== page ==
Indianapolis Colts 2013 NFL Draft Team Needs
2012 proved to be quite the comeback season for the Indianapolis Colts, just one year removed from a horrendous 2-14 season that caused owner Jim Irsay to completely clean house, which, most notably, marked the end of the Peyton Manning era in Indy.
You all know the story. They drafted Andrew Luck first overall, who came in and promptly showed why many were calling him perhaps the greatest QB prospect since his predecessor. New head coach Chuck Pagano was diagnosed with leukemia in September, and offensive coordinator Bruce Arians, also in his first year with the team, stepped into his place on an interim basis. Arians did a fantastic job filling-in, winning the league’s Coach of the Year award and parlaying this job into a head coaching opportunity in Arizona.
With the inspiration of Pagano, Luck and the Colts reeled-off a series of dramatic, last-second wins, culminating in an improbable 11-5 season and an AFC Wild Card berth. They were promptly dispatched by the Super Bowl champion-to-be Baltimore Ravens in the first round, but the building blocks are clearly in place for this franchise.
Where can they look to improve for 2013?
Offense: RB, OL, WR depth
Andrew Luck enjoyed a very productive rookie season, which is rather surprising considering he was having to do it behind one of the worst offensive lines in the entire league. They’re in need of upgrades all over that line, with the young Anthony Castonzo as the only guy that really belongs as a starter. The rest? Samson Satele, Mike McGlynn, Joe Reitz, Jeffrey Linkenbach, Winston Justice, A.Q. Shipley, you name it. Justice was the only one in that group that wasn’t a complete butcher, but we’ve seen enough Winston Justice to know who he is. Football Outsiders ranked the Colts’ offensive line in the bottom-half of the league in both run blocking and pass protection.
Translation? An overhaul is in short order here.
The Colts are picking 24th in the first round, and, although there are also several big-time positions of need on defense, seeing them take an O-lineman in the first round wouldn’t be a shock, either. Someone like Alabama’s Barrett Jones, North Carolina’s Jonathan Cooper and perhaps Kentucky guard Larry Warford are a few options.
Indy could also stand to upgrade at running back. Rookie Vick Ballard showed some promise last season, but Donald Brown, a former first-round pick, is an unexplosive back/injury waiting to happen. They won’t address this need high in the draft, and rightfully so, but look for them to either shop for something on the free agent market (which is ripe with solid players this spring) or pick someone up late in the draft.
Lack of depth in the receiving corps is also an area of concern. Reggie Wayne will turn 35 midway through next season, and, even coming off of his spectacular 2012 season, the clock is certainly ticking on him.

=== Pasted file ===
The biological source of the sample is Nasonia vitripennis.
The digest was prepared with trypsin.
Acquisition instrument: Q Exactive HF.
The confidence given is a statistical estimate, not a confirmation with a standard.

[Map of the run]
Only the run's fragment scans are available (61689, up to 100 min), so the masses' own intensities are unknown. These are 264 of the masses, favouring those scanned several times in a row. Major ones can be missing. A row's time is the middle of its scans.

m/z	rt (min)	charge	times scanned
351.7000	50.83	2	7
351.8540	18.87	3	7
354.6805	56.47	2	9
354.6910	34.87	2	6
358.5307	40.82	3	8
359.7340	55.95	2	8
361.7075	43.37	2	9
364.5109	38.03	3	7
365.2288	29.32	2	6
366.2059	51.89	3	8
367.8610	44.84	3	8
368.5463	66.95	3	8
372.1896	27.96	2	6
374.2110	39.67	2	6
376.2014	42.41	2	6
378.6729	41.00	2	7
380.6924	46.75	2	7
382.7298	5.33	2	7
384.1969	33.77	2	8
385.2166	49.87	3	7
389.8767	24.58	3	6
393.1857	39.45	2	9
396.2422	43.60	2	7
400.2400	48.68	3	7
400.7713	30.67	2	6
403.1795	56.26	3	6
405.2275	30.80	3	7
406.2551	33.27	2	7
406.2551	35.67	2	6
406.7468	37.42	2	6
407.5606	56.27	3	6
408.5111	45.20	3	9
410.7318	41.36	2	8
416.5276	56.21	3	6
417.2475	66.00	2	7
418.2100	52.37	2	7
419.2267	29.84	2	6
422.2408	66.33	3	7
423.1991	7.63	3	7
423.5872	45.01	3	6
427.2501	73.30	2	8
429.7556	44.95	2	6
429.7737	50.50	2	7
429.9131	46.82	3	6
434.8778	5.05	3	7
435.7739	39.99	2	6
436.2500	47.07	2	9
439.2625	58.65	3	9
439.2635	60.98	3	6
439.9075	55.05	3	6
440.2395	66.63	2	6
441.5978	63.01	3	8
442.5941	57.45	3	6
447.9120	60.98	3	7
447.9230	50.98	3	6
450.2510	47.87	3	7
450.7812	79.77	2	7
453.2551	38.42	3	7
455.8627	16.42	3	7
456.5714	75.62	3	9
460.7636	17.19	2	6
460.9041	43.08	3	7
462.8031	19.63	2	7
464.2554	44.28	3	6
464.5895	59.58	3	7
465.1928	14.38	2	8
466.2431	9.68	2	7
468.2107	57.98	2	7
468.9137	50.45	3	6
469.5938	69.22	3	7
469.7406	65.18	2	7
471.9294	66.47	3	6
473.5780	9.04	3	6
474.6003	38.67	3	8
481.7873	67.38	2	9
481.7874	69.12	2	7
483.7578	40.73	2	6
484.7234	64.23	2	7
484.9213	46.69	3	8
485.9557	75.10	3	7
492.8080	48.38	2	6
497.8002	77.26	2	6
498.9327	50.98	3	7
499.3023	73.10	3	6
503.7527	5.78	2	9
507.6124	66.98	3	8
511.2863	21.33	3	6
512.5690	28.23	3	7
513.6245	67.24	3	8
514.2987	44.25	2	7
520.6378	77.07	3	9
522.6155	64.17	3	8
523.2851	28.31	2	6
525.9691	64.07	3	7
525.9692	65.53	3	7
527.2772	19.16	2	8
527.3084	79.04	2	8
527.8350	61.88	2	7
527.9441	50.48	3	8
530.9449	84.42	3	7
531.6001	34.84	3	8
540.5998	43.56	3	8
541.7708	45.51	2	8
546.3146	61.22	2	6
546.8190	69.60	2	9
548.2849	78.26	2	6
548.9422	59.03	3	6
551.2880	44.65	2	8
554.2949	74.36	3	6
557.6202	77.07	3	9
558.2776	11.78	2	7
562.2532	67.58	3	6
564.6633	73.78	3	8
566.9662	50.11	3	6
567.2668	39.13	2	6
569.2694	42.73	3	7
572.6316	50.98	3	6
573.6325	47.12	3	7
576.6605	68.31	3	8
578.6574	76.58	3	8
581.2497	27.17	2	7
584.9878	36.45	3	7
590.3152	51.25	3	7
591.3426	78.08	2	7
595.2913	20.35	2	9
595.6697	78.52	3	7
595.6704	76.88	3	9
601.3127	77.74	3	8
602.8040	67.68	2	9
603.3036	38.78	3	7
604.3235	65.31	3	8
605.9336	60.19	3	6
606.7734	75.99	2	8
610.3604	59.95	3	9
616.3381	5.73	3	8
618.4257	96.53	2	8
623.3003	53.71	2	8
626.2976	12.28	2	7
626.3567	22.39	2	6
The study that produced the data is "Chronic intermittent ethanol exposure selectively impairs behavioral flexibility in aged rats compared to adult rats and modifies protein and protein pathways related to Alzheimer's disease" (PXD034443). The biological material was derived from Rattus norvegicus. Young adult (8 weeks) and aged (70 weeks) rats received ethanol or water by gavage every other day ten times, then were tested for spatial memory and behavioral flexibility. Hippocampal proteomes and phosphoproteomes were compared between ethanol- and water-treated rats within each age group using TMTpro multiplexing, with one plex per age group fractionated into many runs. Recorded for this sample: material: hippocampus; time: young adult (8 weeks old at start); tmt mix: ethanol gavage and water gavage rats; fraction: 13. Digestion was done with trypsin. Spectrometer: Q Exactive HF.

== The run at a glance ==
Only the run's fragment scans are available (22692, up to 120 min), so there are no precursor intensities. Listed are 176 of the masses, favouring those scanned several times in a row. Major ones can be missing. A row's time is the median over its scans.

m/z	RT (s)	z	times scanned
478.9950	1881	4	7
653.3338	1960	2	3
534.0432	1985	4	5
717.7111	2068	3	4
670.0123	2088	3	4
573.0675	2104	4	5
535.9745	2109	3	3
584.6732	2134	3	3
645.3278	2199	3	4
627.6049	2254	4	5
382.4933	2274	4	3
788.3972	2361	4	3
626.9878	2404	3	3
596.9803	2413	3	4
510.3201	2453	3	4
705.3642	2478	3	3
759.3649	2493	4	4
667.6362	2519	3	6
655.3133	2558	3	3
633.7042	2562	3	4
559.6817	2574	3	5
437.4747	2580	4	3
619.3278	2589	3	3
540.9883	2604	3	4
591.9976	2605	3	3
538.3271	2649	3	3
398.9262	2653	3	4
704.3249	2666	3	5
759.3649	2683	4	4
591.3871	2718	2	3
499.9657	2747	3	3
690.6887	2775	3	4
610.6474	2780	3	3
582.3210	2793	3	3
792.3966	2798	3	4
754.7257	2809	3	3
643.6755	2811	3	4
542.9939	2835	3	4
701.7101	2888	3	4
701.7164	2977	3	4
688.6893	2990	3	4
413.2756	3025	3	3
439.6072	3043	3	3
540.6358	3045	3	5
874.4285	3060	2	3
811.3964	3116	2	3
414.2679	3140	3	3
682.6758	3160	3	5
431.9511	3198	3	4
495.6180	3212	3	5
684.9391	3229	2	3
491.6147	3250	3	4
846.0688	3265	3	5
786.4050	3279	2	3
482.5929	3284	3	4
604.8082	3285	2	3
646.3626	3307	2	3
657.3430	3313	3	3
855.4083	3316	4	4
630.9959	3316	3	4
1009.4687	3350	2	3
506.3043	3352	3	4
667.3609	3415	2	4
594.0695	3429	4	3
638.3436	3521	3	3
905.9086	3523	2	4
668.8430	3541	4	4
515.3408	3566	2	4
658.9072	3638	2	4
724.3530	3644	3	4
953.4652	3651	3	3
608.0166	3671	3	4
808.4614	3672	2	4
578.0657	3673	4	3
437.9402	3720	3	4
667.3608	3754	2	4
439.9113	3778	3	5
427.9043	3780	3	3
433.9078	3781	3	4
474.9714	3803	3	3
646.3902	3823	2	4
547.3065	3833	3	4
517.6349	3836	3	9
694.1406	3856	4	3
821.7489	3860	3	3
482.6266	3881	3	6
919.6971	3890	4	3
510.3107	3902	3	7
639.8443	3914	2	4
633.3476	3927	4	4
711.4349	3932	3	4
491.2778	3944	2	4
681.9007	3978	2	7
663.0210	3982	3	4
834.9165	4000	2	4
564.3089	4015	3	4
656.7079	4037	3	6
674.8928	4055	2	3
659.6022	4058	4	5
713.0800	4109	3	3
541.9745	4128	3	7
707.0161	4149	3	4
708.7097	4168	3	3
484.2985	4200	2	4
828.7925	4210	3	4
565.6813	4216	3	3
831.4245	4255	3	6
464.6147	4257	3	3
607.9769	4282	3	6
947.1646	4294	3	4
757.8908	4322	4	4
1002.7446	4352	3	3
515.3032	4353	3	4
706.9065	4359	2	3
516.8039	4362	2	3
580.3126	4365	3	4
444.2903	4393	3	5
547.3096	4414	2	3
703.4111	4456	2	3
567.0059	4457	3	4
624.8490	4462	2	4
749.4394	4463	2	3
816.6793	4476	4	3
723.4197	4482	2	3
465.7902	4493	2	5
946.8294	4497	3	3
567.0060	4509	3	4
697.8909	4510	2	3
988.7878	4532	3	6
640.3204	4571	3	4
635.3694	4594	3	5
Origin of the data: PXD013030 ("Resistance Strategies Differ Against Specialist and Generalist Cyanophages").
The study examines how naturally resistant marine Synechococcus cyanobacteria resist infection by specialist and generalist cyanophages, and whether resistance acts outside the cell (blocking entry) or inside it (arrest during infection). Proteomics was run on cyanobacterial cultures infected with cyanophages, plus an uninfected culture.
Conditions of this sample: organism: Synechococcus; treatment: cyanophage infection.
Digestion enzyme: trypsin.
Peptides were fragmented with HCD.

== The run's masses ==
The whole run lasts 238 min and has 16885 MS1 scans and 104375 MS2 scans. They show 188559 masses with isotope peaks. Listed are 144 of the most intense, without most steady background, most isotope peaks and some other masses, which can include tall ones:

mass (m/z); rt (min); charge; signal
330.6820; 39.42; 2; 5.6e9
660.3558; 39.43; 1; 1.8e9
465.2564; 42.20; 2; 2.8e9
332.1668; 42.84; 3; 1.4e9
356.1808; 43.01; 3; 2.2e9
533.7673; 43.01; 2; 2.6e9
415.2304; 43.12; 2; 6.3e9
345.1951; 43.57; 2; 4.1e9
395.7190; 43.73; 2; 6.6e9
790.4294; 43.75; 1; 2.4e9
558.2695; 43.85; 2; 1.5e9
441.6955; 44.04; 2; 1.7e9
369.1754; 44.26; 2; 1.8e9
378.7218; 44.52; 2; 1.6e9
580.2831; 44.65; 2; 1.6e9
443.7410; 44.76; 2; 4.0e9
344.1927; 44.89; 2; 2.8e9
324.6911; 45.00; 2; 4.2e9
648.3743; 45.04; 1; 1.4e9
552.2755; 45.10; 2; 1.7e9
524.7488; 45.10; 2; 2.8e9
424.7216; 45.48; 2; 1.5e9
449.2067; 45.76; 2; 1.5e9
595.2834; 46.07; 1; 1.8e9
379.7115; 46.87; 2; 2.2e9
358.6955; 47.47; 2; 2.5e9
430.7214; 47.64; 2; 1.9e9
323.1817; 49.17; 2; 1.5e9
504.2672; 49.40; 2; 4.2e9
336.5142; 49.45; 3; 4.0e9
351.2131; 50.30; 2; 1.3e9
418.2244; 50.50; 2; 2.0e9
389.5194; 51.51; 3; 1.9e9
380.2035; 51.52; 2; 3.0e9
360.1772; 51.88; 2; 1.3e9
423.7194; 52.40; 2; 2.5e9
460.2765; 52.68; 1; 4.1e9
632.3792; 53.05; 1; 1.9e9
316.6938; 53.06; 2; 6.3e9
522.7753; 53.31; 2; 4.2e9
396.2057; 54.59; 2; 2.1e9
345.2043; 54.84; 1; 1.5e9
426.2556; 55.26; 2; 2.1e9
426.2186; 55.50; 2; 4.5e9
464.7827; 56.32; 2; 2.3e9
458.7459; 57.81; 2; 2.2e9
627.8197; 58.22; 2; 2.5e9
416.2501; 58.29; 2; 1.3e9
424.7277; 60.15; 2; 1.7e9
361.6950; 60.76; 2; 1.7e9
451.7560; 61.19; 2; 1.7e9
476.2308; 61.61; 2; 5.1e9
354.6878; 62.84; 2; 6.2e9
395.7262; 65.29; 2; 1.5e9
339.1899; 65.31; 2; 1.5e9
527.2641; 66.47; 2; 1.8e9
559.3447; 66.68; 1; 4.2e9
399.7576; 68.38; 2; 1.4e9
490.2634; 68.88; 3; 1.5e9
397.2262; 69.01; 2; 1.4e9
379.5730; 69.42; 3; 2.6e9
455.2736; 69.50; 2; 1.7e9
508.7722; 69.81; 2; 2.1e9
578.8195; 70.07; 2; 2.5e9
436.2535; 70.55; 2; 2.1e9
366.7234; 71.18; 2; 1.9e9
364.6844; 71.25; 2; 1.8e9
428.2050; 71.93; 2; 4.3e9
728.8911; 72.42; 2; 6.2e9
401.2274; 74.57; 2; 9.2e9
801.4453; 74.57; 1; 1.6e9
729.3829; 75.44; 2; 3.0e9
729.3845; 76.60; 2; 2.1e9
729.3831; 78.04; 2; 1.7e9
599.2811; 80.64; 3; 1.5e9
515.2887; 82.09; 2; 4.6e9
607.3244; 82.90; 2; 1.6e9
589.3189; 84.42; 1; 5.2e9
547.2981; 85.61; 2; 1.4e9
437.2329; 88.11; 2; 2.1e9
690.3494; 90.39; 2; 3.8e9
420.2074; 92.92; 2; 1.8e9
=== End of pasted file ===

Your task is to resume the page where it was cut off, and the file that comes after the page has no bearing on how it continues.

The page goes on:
Another rookie, T.Y. Hilton, really came on late in the year and looks like he has the potential to be a big-time playmaker in this offense. Even Donnie Avery quietly enjoyed a strong year. That said, Hilton and Avery are each sub-six-foot speedsters, far from the big, physical guy you’d normally think of as your No. 1 receiver.
Like with running back, the free agent class of wide receivers should be pretty strong, headlined by Kansas City’s Dwayne Bowe, who could be of some appeal to the Colts. If they don’t opt to go down that road, a few later-round prospects that fit the bill are Tennessee Tech’s Da’Rick Rogers and Marshall’s Aaron Dobson.
Defense: CB, DT, LB, S
Vontae Davis was a solid preseason pick up for the Colts coming over in a trade from the Dolphins, but across the way, the rest of the Colts pass coverers struggled throughout the season. It’s so dire a need that it wouldn’t be a surprise to see them jump on a corner with pick No. 24. Washington’s Desmond Trufant (brother of Marcus!) may be available for them at that spot. Florida State’s Xavier Rhodes may be another prospect to watch here, though he may be a bit of a reach with a first-round selection.
Indianapolis was also one of the league’s worst teams in terms of stopping the run. In fact, they ranked dead-last.
We know they have very productive veteran pass rushers on the edge in Robert Mathis and Dwight Freeney, but the interior of their line straight-up sucks (sorry, Fili Moala). This would be another area in which the Colts would be wise to use one of their higher draft choices. The back end of the first round is ripe with interior defensive line types, such as Georgia’s John Jenkins, Ohio State’s Johnathan Hankins, LSU’s Bennie Logan and Kawann Short out of Purdue. The first two, Jenkins and Hankins, may be more proper fits as nose tackles for Chuck Pagano’s 3-4 unit. They could also probably upgrade a bit at defensive end.
The aforementioned Freeney is still a solid player, but he will be a free agent, and his production slightly declined last year as he made the move from 4-3 end to 3-4 rush linebacker. They spent a first-round pick on TCU’s Jerry Hughes a few years back, but, like with Donald Brown, he’s been a bust pick thus far.
Unless one of the higher-rated guys somehow slips all they way down to No. 24 (like Barkevious Mingo or someone), they’ll probably address this later in the draft, as it has more to do with depth than immediate need. Texas A&M’s Sean Porter, Florida State’s Brandon Jenkins and Stanford’s Chase Thomas are a few mid-round prospects that may interest Indianapolis.
Joe Lefeged was solid after replacing Tom Zbikowski across from Antoine Bethea at safety, but he may not be a starting-caliber player, either. Expect the Colts to look to fill that void at some point, as well.